Which is to say, the home is important. We all know this, but it is sometimes not quite quite to say so.
    While lamenting poor preparation in the home is one thing, suggesting changes is another. I expect jab could weigh in on why it’s awful just to suggest it. Which would indicate one of the difficulties.

  2. Roger Sweeny says:

    Primed by Education Realist, herself a math teacher, I wondered as I was reading this post, what math it was about. ER says that there is a big difference between arithmetic and abstract math, roughly what comes before algebra and what comes after, what was once math in K-8 and what was high school math. Success in the first is no guarantee of success in the second. In fact, everywhere there is a big fall-off. Because abstract math is qualitatively different. For many people, it is much, much harder–if not impossible.

    Clicking over to the Times article, it all seems to be about grades 5-8. With enough practice and support, students are more successful at raising their scores on arithmetic tests than they are at raising their scores on English tests.

    I do not find this surprising. However, this says nothing about how easy it will be to raise scores on tests of algebra and beyond. My guess is that it will be even harder than raising English test scores.

  3. Is it a vocabulary issue? A background knowledge issue? A sentence length issue? How dense is the text?” Mr. Peiser said, rattling off a string of potential reading roadblocks. “It’s a three-dimensional problem that you have to attack. And it just takes time.”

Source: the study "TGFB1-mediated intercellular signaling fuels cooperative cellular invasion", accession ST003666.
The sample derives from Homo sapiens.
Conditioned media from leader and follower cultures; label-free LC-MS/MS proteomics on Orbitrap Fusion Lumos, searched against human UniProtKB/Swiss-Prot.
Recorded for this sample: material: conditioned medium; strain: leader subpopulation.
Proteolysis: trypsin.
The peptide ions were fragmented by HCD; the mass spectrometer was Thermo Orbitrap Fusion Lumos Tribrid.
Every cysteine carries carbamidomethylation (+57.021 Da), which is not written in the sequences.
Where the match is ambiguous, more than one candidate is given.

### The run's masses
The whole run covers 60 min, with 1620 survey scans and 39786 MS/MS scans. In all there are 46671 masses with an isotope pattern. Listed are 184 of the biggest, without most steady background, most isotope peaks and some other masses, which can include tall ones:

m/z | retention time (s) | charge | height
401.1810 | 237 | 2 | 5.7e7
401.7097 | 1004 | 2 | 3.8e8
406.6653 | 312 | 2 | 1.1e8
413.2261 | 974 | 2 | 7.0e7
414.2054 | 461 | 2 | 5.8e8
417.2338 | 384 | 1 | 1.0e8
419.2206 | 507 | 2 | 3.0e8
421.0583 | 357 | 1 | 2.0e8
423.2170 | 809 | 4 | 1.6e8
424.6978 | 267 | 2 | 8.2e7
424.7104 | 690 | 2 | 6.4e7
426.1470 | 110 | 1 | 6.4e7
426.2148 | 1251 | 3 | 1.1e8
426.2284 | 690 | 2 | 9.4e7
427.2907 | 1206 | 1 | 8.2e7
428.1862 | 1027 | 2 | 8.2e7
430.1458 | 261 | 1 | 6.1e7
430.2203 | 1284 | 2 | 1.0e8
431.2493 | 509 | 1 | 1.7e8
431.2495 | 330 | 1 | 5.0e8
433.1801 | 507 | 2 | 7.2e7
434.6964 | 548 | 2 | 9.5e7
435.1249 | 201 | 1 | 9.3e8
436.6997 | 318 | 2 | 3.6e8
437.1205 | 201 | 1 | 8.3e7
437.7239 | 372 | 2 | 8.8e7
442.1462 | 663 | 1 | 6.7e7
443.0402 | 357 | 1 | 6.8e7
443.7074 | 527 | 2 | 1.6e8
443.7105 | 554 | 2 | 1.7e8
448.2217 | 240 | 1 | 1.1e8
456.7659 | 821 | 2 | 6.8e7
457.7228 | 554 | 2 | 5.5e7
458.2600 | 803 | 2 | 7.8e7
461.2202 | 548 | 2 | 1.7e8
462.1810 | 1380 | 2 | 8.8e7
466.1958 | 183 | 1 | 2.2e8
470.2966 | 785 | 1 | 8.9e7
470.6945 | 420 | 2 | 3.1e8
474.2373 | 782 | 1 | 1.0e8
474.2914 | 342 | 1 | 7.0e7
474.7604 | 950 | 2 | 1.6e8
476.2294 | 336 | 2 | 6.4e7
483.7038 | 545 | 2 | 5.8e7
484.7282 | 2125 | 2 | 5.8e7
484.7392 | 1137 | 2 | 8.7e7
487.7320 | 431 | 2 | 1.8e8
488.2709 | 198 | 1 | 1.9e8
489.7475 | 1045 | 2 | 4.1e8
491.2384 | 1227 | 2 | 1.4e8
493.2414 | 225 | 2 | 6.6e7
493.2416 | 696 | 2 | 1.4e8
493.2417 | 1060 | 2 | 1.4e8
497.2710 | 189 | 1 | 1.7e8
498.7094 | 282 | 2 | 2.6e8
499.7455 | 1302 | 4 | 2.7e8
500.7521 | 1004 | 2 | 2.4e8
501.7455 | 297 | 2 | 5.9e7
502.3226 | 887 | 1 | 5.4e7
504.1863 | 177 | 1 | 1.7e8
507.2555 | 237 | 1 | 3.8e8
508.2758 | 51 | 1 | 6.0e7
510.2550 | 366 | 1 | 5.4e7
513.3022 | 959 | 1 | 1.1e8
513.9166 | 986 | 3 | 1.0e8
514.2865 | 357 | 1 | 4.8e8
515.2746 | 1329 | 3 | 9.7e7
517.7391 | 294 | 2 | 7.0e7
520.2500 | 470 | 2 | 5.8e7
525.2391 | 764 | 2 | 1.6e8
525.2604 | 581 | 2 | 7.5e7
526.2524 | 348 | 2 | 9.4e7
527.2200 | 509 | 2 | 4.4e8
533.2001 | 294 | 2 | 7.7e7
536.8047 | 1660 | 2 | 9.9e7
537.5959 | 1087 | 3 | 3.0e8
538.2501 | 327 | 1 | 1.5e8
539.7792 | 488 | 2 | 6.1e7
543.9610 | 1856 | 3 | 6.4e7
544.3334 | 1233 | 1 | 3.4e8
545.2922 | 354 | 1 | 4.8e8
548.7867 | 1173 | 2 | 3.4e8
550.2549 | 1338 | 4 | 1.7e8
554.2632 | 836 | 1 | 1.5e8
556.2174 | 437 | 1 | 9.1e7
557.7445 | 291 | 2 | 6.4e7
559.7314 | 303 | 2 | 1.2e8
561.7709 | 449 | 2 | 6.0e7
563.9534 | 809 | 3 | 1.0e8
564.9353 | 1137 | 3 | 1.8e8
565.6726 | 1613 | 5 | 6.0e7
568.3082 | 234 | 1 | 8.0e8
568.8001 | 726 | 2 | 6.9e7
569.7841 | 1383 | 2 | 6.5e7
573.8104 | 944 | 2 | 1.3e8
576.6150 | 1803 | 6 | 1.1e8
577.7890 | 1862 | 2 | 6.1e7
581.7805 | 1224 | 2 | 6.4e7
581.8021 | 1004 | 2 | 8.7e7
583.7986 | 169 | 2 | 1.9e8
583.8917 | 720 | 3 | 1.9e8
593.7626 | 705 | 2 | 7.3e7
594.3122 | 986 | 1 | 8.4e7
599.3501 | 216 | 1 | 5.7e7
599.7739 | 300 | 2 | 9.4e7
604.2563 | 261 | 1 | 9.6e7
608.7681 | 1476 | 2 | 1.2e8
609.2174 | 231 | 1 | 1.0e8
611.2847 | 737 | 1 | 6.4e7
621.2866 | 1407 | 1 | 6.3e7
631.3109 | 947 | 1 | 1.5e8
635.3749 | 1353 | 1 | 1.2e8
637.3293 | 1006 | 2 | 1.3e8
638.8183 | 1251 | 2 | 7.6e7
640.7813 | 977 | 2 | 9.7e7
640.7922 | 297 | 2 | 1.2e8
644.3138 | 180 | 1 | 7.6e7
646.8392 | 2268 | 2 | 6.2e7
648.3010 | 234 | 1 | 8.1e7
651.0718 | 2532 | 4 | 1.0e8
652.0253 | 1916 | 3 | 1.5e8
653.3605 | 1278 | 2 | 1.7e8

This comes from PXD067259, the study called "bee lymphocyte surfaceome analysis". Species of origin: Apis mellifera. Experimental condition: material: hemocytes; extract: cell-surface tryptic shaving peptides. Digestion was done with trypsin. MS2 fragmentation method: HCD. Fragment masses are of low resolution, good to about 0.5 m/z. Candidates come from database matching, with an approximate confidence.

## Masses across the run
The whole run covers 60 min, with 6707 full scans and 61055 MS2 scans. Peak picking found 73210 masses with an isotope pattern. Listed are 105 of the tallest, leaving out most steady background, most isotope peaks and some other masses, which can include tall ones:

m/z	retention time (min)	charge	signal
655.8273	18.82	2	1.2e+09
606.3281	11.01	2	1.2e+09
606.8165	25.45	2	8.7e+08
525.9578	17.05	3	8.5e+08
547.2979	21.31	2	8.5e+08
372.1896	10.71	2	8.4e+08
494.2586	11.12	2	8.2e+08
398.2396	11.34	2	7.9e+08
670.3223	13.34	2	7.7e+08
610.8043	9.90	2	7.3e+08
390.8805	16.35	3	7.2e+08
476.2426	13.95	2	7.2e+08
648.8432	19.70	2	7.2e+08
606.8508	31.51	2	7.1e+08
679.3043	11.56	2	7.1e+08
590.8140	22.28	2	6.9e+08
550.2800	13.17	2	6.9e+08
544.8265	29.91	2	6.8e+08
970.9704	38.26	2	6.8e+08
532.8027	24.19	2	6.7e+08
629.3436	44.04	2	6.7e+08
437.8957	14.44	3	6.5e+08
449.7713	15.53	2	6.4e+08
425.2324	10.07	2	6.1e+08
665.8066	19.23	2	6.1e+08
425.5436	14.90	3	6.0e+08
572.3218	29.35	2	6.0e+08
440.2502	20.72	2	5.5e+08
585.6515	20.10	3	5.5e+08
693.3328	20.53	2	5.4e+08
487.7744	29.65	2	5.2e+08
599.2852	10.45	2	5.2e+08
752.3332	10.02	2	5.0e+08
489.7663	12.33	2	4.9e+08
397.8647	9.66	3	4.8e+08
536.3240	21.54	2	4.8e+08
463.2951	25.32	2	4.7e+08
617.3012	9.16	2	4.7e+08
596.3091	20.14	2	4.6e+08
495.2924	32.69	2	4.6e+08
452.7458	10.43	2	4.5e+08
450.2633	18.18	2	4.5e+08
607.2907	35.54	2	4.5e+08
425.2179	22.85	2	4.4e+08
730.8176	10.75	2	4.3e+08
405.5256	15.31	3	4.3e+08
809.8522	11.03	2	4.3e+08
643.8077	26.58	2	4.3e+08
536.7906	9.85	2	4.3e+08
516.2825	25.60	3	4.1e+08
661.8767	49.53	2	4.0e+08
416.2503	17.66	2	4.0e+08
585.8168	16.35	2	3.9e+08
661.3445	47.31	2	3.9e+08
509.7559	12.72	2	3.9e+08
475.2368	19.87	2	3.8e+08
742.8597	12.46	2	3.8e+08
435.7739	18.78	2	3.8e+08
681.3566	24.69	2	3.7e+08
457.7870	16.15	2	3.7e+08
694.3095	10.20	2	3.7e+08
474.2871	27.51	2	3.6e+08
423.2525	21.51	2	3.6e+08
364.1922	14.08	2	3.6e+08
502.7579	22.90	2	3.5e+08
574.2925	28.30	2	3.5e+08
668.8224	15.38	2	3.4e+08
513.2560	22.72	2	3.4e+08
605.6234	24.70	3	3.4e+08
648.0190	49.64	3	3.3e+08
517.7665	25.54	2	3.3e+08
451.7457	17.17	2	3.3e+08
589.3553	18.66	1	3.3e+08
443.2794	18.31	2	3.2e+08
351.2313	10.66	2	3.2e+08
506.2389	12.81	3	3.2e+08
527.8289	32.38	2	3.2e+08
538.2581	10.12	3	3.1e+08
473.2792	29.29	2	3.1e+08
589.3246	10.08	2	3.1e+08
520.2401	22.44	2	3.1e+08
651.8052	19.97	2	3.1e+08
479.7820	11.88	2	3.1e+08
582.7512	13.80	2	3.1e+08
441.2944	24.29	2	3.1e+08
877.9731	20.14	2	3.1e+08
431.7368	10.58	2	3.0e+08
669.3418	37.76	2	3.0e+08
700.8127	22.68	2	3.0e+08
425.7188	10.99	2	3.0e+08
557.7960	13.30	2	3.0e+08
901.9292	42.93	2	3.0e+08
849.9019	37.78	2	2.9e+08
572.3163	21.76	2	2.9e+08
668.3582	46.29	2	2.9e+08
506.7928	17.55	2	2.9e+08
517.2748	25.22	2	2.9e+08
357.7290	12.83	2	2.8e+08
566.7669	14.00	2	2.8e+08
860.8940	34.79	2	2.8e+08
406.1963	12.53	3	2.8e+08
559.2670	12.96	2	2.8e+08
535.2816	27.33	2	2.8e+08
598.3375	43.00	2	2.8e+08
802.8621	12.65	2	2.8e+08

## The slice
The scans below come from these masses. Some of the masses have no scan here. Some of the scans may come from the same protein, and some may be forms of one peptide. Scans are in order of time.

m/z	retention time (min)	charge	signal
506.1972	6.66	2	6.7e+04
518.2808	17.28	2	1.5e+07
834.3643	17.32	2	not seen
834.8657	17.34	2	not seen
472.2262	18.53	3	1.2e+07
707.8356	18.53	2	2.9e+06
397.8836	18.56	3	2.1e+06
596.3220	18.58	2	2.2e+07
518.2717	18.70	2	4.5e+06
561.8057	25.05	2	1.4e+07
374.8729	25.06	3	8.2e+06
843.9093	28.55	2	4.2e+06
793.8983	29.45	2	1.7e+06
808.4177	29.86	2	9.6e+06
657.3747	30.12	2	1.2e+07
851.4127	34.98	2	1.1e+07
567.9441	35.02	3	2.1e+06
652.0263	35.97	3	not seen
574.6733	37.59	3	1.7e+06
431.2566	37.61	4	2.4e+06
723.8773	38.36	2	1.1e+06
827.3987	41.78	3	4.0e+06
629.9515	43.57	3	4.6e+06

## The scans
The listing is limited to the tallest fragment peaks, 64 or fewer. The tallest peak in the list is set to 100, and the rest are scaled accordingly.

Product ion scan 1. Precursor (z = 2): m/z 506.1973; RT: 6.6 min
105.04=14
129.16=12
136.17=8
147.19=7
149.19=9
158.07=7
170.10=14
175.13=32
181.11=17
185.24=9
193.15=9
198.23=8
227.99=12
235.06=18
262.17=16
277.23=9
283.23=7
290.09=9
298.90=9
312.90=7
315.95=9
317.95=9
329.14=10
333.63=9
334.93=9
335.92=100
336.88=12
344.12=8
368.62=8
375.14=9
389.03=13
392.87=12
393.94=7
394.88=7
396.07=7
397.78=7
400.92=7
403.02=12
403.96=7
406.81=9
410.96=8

Well, four issues were enumerated, and others are implied. It’s certainly more than a three dimensional problem – bit of a silly statement on Mr. Preiser’s part.

    Roger – traditional operations, measurement, numbers and representaions, basic geometry, a little teensy pre-algebra.

    http://www.nysedregents.org/grade5/mathematics/20100505book1.pdf

    I think a better statement is that it’s easier to teach arithmetic than reading. I’d don’t know what the comparison is between capital M math and literacy goals; but I’d come down on the side of it being harder. Most people can get Shakespeare. Trying to prove that some infinities are indeed larger than others or that 1+1=2 is a different beast.

  4. Great post! While at a failed math task it is relatively easy to pinpoint the underlying cause, this is much harder when reading comes to a standstill.

    Often unknown or unclear words are the cause, but remediating these road blocks for a large number of students during classroom time is nearly impossible.
    This is further complicated by the fact that with words, simply “understanding” them is not enough — the learner needs to gain automaticity for them, a level of knowing where no brain activity is needed to understand and apply the term confidently.
    Research shows that students who are not at grade level in reading/writing by 4th grade frequently fall off the bandwagon. As classroom instruction switches from learning to read to reading to learn, there is too much of a disconnect if students still struggle with reading and vocabulary.
    This is why LearnThat Foundation makes free personalized vocabulary and spelling tutoring available to all public school 2nd and 3rd grade classrooms. Since it inception, this grant program, Vocabulary Junction, has closed millions of word gaps, and we’re looking forward to helping more students reach their goals.